• Thank you Endorph. Your answer makes a lot of sense. I had heard of scales with a tonic, third and fifth forming a minor triad being called a minor scale, but hadn't thought about that naming convention being true of scales with a major triad from the tonic. Ultimately I was just looking for a way to relate the modes to their relative keys so that when I write a piece of sheet music for my own memory's sake, I could glean more information about what to expect just by looking at the key signature. I agree that Mixolydian sounds cooler. Easier on the memory, too. – user47327 Apr 23 '18 at 4:24
  • Ionian mode has a number of unique features that probably contribute to its popularity. It's the only mode which (1) includes a perfect fourth, (2) includes a perfect fifth, (3) includes a leading tone, and (4) when played as an 8-note scale [octave repeated], features the same pattern in the first group of four notes as in the second group. Dorian is the only other mode which satisfies (1), (2), and (4), but I'd guess Aeolian won out because a i-iv and iv-i progressions sound better than i-IV or IV-i. – supercat May 9 '18 at 21:21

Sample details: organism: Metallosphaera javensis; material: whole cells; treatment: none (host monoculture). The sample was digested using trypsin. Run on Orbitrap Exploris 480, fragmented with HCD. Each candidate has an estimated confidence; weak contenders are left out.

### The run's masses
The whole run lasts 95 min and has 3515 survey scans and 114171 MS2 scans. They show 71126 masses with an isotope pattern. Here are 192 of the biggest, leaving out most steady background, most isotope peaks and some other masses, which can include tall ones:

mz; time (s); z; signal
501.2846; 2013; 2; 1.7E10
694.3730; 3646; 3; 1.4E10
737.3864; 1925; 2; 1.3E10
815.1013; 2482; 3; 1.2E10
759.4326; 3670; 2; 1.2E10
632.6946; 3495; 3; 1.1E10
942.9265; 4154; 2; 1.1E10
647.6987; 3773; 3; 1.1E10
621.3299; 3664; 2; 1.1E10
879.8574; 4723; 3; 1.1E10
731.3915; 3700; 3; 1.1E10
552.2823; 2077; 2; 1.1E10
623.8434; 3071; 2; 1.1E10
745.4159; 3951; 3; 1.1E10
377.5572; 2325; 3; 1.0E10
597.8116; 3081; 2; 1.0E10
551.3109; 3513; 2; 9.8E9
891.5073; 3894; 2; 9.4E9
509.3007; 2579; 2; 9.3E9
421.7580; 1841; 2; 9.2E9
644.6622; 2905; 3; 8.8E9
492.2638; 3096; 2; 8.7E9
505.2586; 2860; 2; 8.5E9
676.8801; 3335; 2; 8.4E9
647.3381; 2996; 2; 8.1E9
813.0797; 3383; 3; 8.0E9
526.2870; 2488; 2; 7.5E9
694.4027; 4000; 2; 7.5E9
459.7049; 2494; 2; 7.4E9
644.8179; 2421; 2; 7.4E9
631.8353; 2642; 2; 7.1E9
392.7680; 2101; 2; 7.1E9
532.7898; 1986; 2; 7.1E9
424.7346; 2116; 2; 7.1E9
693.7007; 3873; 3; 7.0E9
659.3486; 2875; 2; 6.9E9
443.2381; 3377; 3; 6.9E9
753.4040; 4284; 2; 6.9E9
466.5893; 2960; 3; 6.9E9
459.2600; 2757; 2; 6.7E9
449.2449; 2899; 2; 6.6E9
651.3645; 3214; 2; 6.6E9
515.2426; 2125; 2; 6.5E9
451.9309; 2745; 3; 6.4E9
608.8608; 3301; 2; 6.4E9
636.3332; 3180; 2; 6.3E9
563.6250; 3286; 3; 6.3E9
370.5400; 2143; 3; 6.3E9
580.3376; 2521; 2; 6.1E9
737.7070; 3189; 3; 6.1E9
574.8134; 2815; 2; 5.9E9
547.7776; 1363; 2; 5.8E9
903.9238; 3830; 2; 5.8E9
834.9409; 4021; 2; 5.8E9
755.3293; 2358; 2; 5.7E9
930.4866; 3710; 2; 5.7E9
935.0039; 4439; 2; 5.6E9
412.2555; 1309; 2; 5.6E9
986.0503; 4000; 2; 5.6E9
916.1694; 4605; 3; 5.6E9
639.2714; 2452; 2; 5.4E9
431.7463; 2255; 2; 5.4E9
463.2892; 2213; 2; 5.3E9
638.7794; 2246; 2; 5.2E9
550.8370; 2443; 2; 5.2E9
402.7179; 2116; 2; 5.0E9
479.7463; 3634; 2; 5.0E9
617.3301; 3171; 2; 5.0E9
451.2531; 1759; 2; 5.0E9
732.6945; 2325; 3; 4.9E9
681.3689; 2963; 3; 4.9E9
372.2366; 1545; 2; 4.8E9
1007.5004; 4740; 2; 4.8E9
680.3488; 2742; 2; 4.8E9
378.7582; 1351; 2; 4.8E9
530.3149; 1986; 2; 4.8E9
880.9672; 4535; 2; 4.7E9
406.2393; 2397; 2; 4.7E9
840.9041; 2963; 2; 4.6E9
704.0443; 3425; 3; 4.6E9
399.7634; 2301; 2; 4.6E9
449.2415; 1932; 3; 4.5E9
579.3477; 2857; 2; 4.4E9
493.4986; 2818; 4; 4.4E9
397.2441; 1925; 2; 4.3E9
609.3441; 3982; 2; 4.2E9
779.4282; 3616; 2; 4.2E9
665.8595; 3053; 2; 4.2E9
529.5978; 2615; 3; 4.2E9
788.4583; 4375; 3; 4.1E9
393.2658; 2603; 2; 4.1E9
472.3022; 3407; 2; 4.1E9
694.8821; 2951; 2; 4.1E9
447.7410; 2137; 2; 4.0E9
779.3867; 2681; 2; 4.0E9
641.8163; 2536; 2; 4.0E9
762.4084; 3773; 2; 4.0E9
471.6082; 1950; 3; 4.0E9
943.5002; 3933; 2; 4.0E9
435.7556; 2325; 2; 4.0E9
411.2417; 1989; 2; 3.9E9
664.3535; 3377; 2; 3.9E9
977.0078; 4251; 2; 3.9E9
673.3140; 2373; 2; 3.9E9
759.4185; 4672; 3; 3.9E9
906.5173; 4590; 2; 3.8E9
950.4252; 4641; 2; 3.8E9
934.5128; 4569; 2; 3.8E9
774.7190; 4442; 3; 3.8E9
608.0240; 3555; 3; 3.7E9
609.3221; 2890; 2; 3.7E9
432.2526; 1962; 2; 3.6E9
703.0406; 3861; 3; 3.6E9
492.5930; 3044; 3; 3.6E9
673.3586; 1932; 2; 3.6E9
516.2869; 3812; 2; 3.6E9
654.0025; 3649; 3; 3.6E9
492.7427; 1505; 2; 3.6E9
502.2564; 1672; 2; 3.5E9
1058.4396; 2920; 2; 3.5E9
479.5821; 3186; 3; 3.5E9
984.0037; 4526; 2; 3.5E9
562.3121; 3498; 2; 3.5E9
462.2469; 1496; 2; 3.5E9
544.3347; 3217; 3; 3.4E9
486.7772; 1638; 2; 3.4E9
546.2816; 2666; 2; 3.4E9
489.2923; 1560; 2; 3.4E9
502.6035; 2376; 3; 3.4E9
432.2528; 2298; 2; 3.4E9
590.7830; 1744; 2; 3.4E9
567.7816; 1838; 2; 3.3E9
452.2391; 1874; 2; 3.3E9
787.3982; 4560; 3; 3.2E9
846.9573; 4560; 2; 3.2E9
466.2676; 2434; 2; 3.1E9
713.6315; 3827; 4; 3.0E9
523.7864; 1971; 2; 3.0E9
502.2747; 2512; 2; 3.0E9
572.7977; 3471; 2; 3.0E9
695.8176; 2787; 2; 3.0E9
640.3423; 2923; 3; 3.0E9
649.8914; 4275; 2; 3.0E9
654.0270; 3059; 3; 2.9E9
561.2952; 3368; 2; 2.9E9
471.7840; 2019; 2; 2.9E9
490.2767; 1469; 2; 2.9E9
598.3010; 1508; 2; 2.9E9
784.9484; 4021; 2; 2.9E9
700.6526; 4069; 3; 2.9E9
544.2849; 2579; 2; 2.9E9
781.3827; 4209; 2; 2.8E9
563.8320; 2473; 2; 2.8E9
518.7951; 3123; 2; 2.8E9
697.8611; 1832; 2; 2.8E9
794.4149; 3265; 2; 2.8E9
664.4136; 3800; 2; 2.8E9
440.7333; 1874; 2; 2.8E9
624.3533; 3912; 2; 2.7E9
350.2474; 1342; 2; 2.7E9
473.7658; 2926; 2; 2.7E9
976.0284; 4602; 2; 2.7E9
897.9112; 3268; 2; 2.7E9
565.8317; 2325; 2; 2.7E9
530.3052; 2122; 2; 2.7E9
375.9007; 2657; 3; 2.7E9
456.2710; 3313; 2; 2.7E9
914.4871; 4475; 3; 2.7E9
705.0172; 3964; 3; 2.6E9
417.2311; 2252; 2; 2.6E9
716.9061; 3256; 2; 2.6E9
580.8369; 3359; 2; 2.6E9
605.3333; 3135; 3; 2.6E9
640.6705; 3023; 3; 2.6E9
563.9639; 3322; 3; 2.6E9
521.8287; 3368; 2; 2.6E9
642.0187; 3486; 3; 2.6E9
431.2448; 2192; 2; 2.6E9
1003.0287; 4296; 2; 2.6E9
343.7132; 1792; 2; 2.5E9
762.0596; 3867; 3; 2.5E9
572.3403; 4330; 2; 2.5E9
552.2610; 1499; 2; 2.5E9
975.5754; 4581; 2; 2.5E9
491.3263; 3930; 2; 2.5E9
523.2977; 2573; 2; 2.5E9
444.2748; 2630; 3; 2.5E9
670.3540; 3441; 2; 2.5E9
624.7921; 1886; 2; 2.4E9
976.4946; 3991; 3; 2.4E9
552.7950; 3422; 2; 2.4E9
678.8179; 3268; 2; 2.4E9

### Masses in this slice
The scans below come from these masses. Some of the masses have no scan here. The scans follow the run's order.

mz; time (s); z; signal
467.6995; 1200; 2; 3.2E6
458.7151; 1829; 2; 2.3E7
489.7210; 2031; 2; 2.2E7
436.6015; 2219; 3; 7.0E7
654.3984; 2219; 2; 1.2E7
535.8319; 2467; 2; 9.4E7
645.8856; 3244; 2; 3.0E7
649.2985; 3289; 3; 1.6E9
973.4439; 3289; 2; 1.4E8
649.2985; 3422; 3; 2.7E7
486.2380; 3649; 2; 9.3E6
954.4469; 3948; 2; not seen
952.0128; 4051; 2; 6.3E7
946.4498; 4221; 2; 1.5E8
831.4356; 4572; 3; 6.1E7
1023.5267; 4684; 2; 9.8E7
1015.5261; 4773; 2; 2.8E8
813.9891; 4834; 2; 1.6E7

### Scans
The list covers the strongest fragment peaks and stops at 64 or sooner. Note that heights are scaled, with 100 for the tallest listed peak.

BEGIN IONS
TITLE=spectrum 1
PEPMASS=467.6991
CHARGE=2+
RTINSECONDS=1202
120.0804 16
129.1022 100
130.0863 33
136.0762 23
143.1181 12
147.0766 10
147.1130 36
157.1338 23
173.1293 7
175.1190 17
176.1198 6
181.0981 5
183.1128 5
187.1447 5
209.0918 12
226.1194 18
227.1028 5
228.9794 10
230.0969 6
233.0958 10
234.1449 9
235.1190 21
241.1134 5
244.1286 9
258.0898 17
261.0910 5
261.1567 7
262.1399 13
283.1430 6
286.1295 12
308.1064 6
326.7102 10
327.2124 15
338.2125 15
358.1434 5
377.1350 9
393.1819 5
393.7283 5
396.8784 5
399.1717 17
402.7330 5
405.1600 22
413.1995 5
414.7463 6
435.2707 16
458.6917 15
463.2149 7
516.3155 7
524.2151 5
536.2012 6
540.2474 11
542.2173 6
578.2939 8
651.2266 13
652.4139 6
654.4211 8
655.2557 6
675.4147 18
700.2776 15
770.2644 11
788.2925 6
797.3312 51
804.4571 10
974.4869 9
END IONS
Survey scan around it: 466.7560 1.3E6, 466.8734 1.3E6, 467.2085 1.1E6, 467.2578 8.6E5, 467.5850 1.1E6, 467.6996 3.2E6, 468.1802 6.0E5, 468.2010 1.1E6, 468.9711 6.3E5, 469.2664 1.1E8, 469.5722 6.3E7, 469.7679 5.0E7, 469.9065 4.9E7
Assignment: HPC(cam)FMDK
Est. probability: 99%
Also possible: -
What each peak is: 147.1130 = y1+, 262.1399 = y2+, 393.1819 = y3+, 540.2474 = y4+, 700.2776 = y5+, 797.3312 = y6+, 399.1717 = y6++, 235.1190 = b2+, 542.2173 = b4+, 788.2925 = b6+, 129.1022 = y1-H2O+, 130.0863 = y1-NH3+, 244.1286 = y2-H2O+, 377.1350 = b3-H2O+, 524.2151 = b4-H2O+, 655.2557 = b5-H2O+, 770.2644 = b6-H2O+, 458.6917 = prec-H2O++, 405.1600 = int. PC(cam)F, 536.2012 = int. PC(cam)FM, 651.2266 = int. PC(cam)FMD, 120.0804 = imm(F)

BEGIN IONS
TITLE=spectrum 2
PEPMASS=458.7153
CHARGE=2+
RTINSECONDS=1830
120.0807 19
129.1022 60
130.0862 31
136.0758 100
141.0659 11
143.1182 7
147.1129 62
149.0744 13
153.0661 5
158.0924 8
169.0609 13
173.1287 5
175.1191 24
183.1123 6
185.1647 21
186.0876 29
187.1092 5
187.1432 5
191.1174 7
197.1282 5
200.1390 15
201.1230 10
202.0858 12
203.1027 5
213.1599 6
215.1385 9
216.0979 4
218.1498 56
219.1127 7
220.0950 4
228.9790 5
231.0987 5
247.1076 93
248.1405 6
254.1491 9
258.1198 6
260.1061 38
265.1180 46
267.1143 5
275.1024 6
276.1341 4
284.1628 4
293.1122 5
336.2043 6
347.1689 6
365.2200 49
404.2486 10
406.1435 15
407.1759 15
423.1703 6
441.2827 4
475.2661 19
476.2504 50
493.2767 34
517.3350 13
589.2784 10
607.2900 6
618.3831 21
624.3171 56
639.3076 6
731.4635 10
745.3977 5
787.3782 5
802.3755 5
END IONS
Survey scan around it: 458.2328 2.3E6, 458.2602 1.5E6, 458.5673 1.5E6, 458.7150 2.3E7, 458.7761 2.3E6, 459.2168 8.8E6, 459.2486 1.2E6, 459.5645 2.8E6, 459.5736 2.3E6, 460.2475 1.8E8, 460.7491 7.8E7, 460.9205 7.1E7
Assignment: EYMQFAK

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Basically, naming conventions are pretty arbitrary and historically, not logically, evolved. Imho, "major" and "minor" as opposed to "modes" is not-so-simply the result of European "art" music settling on the Church (as opposed to Greek) modes of Ionian ("major") and Aeolian ("minor", when aided and abetted by #7 and #6) as the basis of "functional harmony".